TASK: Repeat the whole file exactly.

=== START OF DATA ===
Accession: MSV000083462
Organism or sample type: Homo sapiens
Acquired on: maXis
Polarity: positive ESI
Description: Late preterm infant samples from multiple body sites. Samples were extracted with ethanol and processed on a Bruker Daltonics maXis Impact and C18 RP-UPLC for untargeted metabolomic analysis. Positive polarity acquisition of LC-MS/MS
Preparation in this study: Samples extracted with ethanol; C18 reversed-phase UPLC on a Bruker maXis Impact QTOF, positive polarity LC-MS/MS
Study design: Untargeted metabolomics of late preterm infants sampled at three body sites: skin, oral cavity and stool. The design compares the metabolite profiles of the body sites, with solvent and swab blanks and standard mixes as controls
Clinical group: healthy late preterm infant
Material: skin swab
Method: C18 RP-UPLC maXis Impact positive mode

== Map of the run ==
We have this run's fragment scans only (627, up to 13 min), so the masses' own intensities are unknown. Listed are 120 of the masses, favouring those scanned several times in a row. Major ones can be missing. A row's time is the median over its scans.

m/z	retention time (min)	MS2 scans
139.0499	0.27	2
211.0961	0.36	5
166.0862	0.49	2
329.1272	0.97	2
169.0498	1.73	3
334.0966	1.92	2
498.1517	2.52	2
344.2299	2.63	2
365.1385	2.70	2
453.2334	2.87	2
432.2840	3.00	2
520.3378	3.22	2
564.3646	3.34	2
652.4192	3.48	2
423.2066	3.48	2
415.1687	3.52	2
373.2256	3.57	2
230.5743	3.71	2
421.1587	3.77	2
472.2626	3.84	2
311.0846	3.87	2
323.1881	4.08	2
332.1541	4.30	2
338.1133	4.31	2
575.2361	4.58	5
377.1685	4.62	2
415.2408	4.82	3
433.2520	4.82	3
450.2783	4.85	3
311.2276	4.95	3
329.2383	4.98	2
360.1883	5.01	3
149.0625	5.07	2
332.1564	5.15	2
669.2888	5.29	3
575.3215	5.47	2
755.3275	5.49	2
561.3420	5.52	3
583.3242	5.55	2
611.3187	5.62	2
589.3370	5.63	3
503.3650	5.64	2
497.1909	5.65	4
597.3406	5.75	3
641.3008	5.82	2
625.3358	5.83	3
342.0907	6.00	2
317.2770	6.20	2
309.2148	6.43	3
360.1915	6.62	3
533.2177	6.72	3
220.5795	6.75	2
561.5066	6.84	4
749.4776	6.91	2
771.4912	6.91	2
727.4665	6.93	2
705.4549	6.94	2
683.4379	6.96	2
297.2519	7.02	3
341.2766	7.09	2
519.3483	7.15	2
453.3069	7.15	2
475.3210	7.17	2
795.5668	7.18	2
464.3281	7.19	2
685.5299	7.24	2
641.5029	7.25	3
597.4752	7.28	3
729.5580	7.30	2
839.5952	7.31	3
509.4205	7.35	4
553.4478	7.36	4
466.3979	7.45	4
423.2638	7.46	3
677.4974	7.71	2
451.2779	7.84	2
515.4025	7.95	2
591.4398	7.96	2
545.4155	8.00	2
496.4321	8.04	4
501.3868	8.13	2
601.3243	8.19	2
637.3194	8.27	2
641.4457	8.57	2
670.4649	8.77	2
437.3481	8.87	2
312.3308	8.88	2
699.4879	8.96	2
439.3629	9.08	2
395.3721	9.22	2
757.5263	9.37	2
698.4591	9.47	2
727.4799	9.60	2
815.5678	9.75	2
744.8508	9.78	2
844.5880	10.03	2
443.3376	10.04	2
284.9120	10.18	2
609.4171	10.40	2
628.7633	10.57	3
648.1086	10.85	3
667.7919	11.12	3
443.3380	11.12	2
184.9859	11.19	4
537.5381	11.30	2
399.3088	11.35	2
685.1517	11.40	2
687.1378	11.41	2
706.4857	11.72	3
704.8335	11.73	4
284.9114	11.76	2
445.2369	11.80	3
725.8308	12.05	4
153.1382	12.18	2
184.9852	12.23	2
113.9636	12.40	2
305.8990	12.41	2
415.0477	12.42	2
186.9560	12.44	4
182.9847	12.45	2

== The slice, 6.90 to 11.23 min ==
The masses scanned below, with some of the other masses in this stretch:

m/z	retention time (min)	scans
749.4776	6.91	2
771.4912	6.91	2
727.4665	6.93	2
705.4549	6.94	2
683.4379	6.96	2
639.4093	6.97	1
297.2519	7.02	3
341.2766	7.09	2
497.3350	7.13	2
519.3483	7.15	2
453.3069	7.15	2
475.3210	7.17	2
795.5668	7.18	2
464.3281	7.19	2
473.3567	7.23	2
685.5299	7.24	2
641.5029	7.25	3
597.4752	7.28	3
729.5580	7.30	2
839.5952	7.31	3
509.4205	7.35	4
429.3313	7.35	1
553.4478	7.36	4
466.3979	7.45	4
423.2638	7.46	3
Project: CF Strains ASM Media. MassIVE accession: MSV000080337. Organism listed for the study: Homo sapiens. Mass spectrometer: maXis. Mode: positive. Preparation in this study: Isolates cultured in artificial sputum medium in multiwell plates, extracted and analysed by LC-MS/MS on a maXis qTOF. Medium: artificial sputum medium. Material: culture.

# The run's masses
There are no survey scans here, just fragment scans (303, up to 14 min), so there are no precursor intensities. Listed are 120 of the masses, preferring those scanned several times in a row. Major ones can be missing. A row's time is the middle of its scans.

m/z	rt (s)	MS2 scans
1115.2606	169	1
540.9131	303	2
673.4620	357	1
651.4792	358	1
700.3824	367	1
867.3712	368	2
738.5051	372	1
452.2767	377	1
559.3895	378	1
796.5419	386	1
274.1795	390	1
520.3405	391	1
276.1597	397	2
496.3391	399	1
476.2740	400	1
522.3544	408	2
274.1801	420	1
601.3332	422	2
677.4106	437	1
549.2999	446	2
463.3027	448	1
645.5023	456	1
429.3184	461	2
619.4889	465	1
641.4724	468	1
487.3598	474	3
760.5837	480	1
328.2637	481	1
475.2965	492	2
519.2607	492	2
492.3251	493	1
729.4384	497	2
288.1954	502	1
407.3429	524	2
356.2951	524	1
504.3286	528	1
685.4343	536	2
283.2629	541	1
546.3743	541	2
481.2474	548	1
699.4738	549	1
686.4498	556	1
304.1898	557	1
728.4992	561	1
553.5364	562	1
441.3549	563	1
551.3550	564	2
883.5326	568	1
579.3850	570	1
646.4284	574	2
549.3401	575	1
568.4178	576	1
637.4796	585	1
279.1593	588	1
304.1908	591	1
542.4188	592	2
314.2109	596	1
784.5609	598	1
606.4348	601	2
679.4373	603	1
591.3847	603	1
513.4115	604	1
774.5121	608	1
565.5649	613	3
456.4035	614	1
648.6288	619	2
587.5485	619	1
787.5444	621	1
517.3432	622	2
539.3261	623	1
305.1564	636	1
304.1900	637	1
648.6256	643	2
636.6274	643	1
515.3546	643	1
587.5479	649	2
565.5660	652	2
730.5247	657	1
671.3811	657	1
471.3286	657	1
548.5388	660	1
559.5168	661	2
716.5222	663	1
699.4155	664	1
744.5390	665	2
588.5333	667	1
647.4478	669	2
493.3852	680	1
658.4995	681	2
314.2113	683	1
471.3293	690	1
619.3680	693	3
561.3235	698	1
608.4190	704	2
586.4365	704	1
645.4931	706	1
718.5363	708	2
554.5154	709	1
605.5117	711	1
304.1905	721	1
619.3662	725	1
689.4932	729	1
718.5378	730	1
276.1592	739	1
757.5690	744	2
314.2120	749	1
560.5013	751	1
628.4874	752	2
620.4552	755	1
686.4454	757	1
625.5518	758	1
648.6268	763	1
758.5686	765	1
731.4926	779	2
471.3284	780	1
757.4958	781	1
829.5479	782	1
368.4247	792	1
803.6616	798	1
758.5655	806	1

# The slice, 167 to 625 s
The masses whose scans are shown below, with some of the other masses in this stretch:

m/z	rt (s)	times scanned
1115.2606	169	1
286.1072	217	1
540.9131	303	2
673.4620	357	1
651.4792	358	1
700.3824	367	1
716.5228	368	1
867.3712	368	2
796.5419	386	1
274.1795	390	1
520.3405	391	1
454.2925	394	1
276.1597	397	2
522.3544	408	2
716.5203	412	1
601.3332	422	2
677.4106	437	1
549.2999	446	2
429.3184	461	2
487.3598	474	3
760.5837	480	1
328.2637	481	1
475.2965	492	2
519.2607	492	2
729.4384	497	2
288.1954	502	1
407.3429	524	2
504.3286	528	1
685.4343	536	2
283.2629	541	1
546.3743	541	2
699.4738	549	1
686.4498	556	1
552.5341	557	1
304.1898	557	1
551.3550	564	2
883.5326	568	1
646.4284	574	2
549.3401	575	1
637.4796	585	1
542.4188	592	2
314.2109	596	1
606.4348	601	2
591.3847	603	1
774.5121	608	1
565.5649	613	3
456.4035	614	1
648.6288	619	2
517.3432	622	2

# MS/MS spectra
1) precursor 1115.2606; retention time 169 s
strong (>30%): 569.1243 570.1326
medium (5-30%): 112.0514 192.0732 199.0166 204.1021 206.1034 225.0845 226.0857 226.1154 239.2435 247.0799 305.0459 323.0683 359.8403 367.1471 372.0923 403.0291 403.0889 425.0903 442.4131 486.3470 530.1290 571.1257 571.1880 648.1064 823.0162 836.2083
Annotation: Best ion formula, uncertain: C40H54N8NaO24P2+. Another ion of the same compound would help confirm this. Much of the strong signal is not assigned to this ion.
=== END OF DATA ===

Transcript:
Accession: MSV000083462
Organism or sample type: Homo sapiens
Acquired on: maXis
Polarity: positive ESI
Description: Late preterm infant samples from multiple body sites. Samples were extracted with ethanol and processed on a Bruker Daltonics maXis Impact and C18 RP-UPLC for untargeted metabolomic analysis. Positive polarity acquisition of LC-MS/MS
Preparation in this study: Samples extracted with ethanol; C18 reversed-phase UPLC on a Bruker maXis Impact QTOF, positive polarity LC-MS/MS
Study design: Untargeted metabolomics of late preterm infants sampled at three body sites: skin, oral cavity and stool. The design compares the metabolite profiles of the body sites, with solvent and swab blanks and standard mixes as controls
Clinical group: healthy late preterm infant
Material: skin swab
Method: C18 RP-UPLC maXis Impact positive mode

== Map of the run ==
We have this run's fragment scans only (627, up to 13 min), so the masses' own intensities are unknown. Listed are 120 of the masses, favouring those scanned several times in a row. Major ones can be missing. A row's time is the median over its scans.

m/z	retention time (min)	MS2 scans
139.0499	0.27	2
211.0961	0.36	5
166.0862	0.49	2
329.1272	0.97	2
169.0498	1.73	3
334.0966	1.92	2
498.1517	2.52	2
344.2299	2.63	2
365.1385	2.70	2
453.2334	2.87	2
432.2840	3.00	2
520.3378	3.22	2
564.3646	3.34	2
652.4192	3.48	2
423.2066	3.48	2
415.1687	3.52	2
373.2256	3.57	2
230.5743	3.71	2
421.1587	3.77	2
472.2626	3.84	2
311.0846	3.87	2
323.1881	4.08	2
332.1541	4.30	2
338.1133	4.31	2
575.2361	4.58	5
377.1685	4.62	2
415.2408	4.82	3
433.2520	4.82	3
450.2783	4.85	3
311.2276	4.95	3
329.2383	4.98	2
360.1883	5.01	3
149.0625	5.07	2
332.1564	5.15	2
669.2888	5.29	3
575.3215	5.47	2
755.3275	5.49	2
561.3420	5.52	3
583.3242	5.55	2
611.3187	5.62	2
589.3370	5.63	3
503.3650	5.64	2
497.1909	5.65	4
597.3406	5.75	3
641.3008	5.82	2
625.3358	5.83	3
342.0907	6.00	2
317.2770	6.20	2
309.2148	6.43	3
360.1915	6.62	3
533.2177	6.72	3
220.5795	6.75	2
561.5066	6.84	4
749.4776	6.91	2
771.4912	6.91	2
727.4665	6.93	2
705.4549	6.94	2
683.4379	6.96	2
297.2519	7.02	3
341.2766	7.09	2
519.3483	7.15	2
453.3069	7.15	2
475.3210	7.17	2
795.5668	7.18	2
464.3281	7.19	2
685.5299	7.24	2
641.5029	7.25	3
597.4752	7.28	3
729.5580	7.30	2
839.5952	7.31	3
509.4205	7.35	4
553.4478	7.36	4
466.3979	7.45	4
423.2638	7.46	3
677.4974	7.71	2
451.2779	7.84	2
515.4025	7.95	2
591.4398	7.96	2
545.4155	8.00	2
496.4321	8.04	4
501.3868	8.13	2
601.3243	8.19	2
637.3194	8.27	2
641.4457	8.57	2
670.4649	8.77	2
437.3481	8.87	2
312.3308	8.88	2
699.4879	8.96	2
439.3629	9.08	2
395.3721	9.22	2
757.5263	9.37	2
698.4591	9.47	2
727.4799	9.60	2
815.5678	9.75	2
744.8508	9.78	2
844.5880	10.03	2
443.3376	10.04	2
284.9120	10.18	2
609.4171	10.40	2
628.7633	10.57	3
648.1086	10.85	3
667.7919	11.12	3
443.3380	11.12	2
184.9859	11.19	4
537.5381	11.30	2
399.3088	11.35	2
685.1517	11.40	2
687.1378	11.41	2
706.4857	11.72	3
704.8335	11.73	4
284.9114	11.76	2
445.2369	11.80	3
725.8308	12.05	4
153.1382	12.18	2
184.9852	12.23	2
113.9636	12.40	2
305.8990	12.41	2
415.0477	12.42	2
186.9560	12.44	4
182.9847	12.45	2

== The slice, 6.90 to 11.23 min ==
The masses scanned below, with some of the other masses in this stretch:

m/z	retention time (min)	scans
749.4776	6.91	2
771.4912	6.91	2
727.4665	6.93	2
705.4549	6.94	2
683.4379	6.96	2
639.4093	6.97	1
297.2519	7.02	3
341.2766	7.09	2
497.3350	7.13	2
519.3483	7.15	2
453.3069	7.15	2
475.3210	7.17	2
795.5668	7.18	2
464.3281	7.19	2
473.3567	7.23	2
685.5299	7.24	2
641.5029	7.25	3
597.4752	7.28	3
729.5580	7.30	2
839.5952	7.31	3
509.4205	7.35	4
429.3313	7.35	1
553.4478	7.36	4
466.3979	7.45	4
423.2638	7.46	3
Project: CF Strains ASM Media. MassIVE accession: MSV000080337. Organism listed for the study: Homo sapiens. Mass spectrometer: maXis. Mode: positive. Preparation in this study: Isolates cultured in artificial sputum medium in multiwell plates, extracted and analysed by LC-MS/MS on a maXis qTOF. Medium: artificial sputum medium. Material: culture.

# The run's masses
There are no survey scans here, just fragment scans (303, up to 14 min), so there are no precursor intensities. Listed are 120 of the masses, preferring those scanned several times in a row. Major ones can be missing. A row's time is the middle of its scans.

m/z	rt (s)	MS2 scans
1115.2606	169	1
540.9131	303	2
673.4620	357	1
651.4792	358	1
700.3824	367	1
867.3712	368	2
738.5051	372	1
452.2767	377	1
559.3895	378	1
796.5419	386	1
274.1795	390	1
520.3405	391	1
276.1597	397	2
496.3391	399	1
476.2740	400	1
522.3544	408	2
274.1801	420	1
601.3332	422	2
677.4106	437	1
549.2999	446	2
463.3027	448	1
645.5023	456	1
429.3184	461	2
619.4889	465	1
641.4724	468	1
487.3598	474	3
760.5837	480	1
328.2637	481	1
475.2965	492	2
519.2607	492	2
492.3251	493	1
729.4384	497	2
288.1954	502	1
407.3429	524	2
356.2951	524	1
504.3286	528	1
685.4343	536	2
283.2629	541	1
546.3743	541	2
481.2474	548	1
699.4738	549	1
686.4498	556	1
304.1898	557	1
728.4992	561	1
553.5364	562	1
441.3549	563	1
551.3550	564	2
883.5326	568	1
579.3850	570	1
646.4284	574	2
549.3401	575	1
568.4178	576	1
637.4796	585	1
279.1593	588	1
304.1908	591	1
542.4188	592	2
314.2109	596	1
784.5609	598	1
606.4348	601	2
679.4373	603	1
591.3847	603	1
513.4115	604	1
774.5121	608	1
565.5649	613	3
456.4035	614	1
648.6288	619	2
587.5485	619	1
787.5444	621	1
517.3432	622	2
539.3261	623	1
305.1564	636	1
304.1900	637	1
648.6256	643	2
636.6274	643	1
515.3546	643	1
587.5479	649	2
565.5660	652	2
730.5247	657	1
671.3811	657	1
471.3286	657	1
548.5388	660	1
559.5168	661	2
716.5222	663	1
699.4155	664	1
744.5390	665	2
588.5333	667	1
647.4478	669	2
493.3852	680	1
658.4995	681	2
314.2113	683	1
471.3293	690	1
619.3680	693	3
561.3235	698	1
608.4190	704	2
586.4365	704	1
645.4931	706	1
718.5363	708	2
554.5154	709	1
605.5117	711	1
304.1905	721	1
619.3662	725	1
689.4932	729	1
718.5378	730	1
276.1592	739	1
757.5690	744	2
314.2120	749	1
560.5013	751	1
628.4874	752	2
620.4552	755	1
686.4454	757	1
625.5518	758	1
648.6268	763	1
758.5686	765	1
731.4926	779	2
471.3284	780	1
757.4958	781	1
829.5479	782	1
368.4247	792	1
803.6616	798	1
758.5655	806	1

# The slice, 167 to 625 s
The masses whose scans are shown below, with some of the other masses in this stretch:

m/z	rt (s)	times scanned
1115.2606	169	1
286.1072	217	1
540.9131	303	2
673.4620	357	1
651.4792	358	1
700.3824	367	1
716.5228	368	1
867.3712	368	2
796.5419	386	1
274.1795	390	1
520.3405	391	1
454.2925	394	1
276.1597	397	2
522.3544	408	2
716.5203	412	1
601.3332	422	2
677.4106	437	1
549.2999	446	2
429.3184	461	2
487.3598	474	3
760.5837	480	1
328.2637	481	1
475.2965	492	2
519.2607	492	2
729.4384	497	2
288.1954	502	1
407.3429	524	2
504.3286	528	1
685.4343	536	2
283.2629	541	1
546.3743	541	2
699.4738	549	1
686.4498	556	1
552.5341	557	1
304.1898	557	1
551.3550	564	2
883.5326	568	1
646.4284	574	2
549.3401	575	1
637.4796	585	1
542.4188	592	2
314.2109	596	1
606.4348	601	2
591.3847	603	1
774.5121	608	1
565.5649	613	3
456.4035	614	1
648.6288	619	2
517.3432	622	2

# MS/MS spectra
1) precursor 1115.2606; retention time 169 s
strong (>30%): 569.1243 570.1326
medium (5-30%): 112.0514 192.0732 199.0166 204.1021 206.1034 225.0845 226.0857 226.1154 239.2435 247.0799 305.0459 323.0683 359.8403 367.1471 372.0923 403.0291 403.0889 425.0903 442.4131 486.3470 530.1290 571.1257 571.1880 648.1064 823.0162 836.2083
Annotation: Best ion formula, uncertain: C40H54N8NaO24P2+. Another ion of the same compound would help confirm this. Much of the strong signal is not assigned to this ion.